My Great Uncle Robert, an odd duck. A generous soul who left his life savings to Amnesty International, a charitable organization focused on human rights. He was a giver with a hidden heart and a quick block.
I could see the life ebbing out of all the people lining the walls in wheel chairs, even the ones shuffling down the hall. The light barely shone from their eyes. So sad. It’s tough to breath when you can hear death ticking through the rooms, selecting different people each month. I was scared to hear a timer ring. Cancer ate away at Uncle now, and I felt I barely knew him.
Back at home, Dad and I are having a coffee at the kitchen table, my mind trickles over my knowledge of Uncles life,
“ Did Uncle Robert ever have a girlfriend? ” I suddenly want to know.
Dad takes a long drag off his cigarette, and then taps the ashes into the ashtray, they fall away spent, “ Yeah, he did in his early twenties, but she left him. He never had another girlfriend after that. ” Dad leans back in his chair puffing out smoke,” He didn’t even try.” The smoke dissipates like it was never really there.
Uncle Robert was my Gramps brother, I don’t remember them getting along well. It seemed to me, my Uncle enjoyed my Dad’s company more. They both liked to drink.
A confirmed bachelor, Uncle Robert comes out to the farm often. He arrives in our driveway, his car sagging from the weight of his gifts. There are bags, and bags of groceries from the co-op. Plus boxes of alcohol containing, a couple jugs of horrendous red wine, apricot brandy, scotch for Dad, and various other tipsy treats for the grownups. He brings us girls cases of Happy Pop in glass bottles. There was one called Giggle pop— our favourite. Lastly came the boxes of second-hand books, comics and stacks of Fate magazines. The Fate magazines touted stories of ghosts, UFO’s, and conspiracy theories. Mom called it crap. I called it fascinating literature, to be read in bed, under the covers by the glow of a flashlight.
Uncle Robert was old school, he didn’t cuss, when he felt the heat of anger in his face, he would exclaim, “ Good grief! ” And a heavy frown would climb onto his face and hang off his lips. He had a magnificent frown. I never asked him what Good Grief meant. What an odd phrase? What’s could be so good about grief? All I know for sure is that, I could safely repeat it, without my mouth getting washed out with soap.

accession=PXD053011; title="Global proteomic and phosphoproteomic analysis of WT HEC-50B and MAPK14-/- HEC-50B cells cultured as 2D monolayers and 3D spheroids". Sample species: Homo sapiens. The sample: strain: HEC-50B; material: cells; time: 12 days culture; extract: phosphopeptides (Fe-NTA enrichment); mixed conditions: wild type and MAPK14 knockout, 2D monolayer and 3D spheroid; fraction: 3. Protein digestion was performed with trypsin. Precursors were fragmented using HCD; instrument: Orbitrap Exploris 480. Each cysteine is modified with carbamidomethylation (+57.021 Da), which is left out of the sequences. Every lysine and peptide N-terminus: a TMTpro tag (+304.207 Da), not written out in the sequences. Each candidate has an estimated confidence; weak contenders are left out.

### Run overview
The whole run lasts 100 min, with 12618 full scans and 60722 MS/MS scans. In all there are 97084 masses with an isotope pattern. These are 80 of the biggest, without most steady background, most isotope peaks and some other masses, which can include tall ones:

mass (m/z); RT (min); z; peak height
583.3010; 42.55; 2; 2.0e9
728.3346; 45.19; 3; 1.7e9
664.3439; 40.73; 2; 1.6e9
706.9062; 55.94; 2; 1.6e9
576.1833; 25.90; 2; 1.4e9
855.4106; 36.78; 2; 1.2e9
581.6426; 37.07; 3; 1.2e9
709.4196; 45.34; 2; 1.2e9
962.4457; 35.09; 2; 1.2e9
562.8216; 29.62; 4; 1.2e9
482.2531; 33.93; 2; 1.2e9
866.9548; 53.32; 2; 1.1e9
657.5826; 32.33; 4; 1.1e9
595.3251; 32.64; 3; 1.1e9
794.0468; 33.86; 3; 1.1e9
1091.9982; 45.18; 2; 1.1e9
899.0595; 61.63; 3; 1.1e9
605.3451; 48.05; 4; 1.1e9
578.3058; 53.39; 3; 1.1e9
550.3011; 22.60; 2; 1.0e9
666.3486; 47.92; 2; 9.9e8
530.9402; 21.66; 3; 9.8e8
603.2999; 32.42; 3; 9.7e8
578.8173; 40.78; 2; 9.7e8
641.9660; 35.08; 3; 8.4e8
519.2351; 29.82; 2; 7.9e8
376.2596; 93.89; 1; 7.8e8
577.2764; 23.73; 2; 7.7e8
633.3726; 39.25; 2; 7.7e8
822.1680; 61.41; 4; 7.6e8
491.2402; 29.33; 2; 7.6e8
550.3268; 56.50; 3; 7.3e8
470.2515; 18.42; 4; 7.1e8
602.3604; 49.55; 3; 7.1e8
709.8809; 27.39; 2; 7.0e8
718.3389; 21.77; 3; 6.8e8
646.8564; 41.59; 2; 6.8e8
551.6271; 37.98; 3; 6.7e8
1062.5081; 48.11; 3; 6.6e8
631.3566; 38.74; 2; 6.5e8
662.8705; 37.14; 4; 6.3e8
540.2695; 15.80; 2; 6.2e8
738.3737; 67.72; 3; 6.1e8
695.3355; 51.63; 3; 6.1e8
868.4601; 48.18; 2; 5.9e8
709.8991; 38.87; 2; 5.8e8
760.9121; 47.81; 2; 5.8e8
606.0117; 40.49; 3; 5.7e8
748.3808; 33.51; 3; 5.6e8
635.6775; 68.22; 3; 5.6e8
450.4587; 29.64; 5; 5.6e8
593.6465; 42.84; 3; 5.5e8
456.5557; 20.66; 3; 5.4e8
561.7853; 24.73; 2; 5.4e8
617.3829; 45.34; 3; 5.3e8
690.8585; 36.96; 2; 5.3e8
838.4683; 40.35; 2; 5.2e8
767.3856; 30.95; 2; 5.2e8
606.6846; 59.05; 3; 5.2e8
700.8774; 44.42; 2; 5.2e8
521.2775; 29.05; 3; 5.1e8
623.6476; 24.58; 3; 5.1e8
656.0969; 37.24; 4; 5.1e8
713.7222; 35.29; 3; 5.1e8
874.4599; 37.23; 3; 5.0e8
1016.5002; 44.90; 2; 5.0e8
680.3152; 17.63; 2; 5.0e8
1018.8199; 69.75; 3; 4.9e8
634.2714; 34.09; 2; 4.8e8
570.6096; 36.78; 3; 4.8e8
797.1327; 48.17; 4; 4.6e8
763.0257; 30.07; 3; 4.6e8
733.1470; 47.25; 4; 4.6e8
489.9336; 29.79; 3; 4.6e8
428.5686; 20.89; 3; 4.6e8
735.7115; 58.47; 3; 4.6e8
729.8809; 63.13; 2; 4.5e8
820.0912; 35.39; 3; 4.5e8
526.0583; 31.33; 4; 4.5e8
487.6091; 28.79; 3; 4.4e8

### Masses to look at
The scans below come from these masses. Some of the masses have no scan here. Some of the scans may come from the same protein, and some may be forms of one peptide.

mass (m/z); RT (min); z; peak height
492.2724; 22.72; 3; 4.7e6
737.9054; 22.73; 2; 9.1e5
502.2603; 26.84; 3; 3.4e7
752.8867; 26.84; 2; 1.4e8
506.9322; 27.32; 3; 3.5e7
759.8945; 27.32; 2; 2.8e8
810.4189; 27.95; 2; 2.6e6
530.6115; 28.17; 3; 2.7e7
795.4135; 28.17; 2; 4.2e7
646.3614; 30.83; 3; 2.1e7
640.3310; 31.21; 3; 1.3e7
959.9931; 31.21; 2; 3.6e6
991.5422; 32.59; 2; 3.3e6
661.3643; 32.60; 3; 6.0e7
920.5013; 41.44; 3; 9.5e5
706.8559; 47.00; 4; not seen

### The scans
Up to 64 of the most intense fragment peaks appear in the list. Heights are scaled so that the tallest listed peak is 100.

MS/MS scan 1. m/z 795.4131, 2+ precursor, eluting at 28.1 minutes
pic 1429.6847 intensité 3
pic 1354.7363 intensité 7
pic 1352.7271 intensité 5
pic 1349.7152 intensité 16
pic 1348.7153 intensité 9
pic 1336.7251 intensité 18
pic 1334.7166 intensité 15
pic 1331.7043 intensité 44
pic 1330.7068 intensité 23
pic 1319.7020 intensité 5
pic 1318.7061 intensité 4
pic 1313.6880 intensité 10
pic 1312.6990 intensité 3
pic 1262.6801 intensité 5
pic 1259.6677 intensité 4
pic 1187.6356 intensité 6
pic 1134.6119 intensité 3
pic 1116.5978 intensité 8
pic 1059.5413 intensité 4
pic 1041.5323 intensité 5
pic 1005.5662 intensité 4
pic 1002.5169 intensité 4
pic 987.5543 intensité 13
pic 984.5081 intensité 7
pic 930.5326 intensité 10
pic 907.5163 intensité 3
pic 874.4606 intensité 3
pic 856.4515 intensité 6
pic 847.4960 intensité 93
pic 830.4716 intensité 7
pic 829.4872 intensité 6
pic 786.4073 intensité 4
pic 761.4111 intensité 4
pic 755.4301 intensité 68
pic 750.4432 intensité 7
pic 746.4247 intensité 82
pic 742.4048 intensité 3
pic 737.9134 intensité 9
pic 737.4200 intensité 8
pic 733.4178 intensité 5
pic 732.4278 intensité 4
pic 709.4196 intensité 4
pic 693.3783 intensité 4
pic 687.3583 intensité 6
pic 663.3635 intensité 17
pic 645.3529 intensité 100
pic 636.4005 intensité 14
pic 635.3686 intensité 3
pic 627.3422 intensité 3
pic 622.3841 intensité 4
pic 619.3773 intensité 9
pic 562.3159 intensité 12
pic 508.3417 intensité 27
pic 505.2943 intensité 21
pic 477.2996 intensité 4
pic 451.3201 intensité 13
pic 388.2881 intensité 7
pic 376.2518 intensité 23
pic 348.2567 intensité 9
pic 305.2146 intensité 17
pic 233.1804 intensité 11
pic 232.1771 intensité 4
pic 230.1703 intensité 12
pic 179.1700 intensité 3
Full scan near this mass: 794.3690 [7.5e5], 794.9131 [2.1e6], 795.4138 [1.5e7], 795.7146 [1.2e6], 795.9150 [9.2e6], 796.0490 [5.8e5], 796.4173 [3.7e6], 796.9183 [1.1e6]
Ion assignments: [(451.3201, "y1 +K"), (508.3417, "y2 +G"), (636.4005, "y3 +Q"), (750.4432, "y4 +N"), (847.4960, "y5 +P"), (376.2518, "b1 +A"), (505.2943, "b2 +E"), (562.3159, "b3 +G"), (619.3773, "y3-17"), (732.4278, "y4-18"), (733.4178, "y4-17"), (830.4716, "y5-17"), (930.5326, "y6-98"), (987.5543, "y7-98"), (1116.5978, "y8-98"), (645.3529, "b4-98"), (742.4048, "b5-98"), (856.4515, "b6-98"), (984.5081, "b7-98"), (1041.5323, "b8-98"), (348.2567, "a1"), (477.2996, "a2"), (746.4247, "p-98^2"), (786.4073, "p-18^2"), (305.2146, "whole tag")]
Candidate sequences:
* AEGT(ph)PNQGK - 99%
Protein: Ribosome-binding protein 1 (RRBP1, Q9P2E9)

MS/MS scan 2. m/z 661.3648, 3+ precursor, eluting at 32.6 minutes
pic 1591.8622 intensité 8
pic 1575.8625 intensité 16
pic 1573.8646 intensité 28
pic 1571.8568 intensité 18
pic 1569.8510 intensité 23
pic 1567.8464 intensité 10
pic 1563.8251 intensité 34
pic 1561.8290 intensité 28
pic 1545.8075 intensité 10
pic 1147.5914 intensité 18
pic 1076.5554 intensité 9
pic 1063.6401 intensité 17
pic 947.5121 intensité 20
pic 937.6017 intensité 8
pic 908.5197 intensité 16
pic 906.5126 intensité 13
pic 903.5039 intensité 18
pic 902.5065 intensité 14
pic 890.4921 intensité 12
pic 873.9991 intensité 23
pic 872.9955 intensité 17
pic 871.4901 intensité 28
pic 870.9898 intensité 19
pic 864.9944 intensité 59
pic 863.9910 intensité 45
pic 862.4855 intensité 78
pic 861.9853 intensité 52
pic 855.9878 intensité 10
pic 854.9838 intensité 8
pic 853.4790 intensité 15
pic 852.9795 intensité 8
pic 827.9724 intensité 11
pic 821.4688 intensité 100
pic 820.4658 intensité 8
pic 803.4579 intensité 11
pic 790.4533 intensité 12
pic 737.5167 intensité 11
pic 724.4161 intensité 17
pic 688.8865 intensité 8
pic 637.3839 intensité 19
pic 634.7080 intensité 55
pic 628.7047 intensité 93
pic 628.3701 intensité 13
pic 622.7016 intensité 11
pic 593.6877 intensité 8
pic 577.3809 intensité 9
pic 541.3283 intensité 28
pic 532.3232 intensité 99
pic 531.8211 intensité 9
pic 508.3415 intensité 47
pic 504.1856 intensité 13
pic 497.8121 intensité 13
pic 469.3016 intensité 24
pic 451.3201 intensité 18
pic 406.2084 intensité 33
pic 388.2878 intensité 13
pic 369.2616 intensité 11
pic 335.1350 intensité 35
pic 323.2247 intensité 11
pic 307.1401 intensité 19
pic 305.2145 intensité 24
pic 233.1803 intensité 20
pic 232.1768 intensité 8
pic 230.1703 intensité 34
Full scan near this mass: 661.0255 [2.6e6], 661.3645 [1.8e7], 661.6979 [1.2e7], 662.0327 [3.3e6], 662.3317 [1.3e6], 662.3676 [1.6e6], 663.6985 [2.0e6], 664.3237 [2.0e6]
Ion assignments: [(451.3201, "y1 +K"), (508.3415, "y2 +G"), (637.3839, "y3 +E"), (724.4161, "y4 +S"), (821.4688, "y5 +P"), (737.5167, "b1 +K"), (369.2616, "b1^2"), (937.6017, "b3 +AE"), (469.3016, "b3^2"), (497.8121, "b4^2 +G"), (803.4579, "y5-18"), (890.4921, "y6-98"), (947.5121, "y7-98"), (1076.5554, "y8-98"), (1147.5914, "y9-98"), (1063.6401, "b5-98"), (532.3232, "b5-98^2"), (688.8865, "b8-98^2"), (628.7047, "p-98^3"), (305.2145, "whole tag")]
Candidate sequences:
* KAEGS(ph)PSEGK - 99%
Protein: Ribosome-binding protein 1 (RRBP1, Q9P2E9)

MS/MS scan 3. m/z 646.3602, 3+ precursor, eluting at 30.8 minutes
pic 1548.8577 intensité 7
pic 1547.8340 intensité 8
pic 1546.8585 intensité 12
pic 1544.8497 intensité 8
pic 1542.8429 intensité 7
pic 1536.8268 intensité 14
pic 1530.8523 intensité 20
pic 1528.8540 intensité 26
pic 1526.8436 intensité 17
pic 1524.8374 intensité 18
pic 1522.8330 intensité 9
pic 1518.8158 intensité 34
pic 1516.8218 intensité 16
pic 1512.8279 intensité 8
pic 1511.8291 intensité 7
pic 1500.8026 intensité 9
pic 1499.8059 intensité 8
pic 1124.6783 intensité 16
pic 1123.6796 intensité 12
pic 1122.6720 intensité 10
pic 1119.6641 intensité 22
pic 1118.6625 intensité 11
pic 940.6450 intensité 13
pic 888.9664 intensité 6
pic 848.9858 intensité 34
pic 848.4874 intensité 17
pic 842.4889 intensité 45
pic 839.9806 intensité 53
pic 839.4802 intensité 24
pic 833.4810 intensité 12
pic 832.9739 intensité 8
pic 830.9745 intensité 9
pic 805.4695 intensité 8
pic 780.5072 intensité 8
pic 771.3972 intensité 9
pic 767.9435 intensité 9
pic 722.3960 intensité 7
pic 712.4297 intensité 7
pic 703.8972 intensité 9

Uncle used to amble around the yard for no particular reason. It seemed strange in my mind. Weren’t grownups supposed to know where they were going? My sisters and I would trail along behind him and finally holler out, “ Where are you going? ”
He’d look at us with raised eyebrows, and reply with a hint of a smile, “ I’m going crazy. Wanna come? ”
We would giggle, and run off. Or continue to tail him, until he became too boring to follow anymore.
There are some people who don’t like to be touched, they like wide personal space. He was one of them. In our house it was customary to say good night to the adults. We gave quick hugs, and a peck on the cheek. Poor Uncle Robert, in a house of three girls it became a game to see who could ambush him with a hug or kiss first. He would shake us off faster than a spruce beetle sticking to his arm. He’d retaliate the next day by running his thumb down our spine when we had our back turned.
In all my youthful years he never actually had a conversation with me. I used to think it was because I was a step below mushrooms on his life importance scale. At least you could eat mushrooms. As I got older, I realized, he just didn’t know what to talk about with little girls.
Poor Uncle put up with plenty from pesky girls. As a dedicated loner Uncle despised his picture being taken. So naturally, when I received my first Kodak camera it became my mission in life to get a face shot of Uncle Robert. I ended up with plenty of failed, blurry, and obstructed pictures. I decided he would have excelled in martial arts. He had an amazing block.
All those years he attempted to be low key, and unseen— he was making memories with us. I didn’t even realize it, and I’d be willing to bet, neither did he.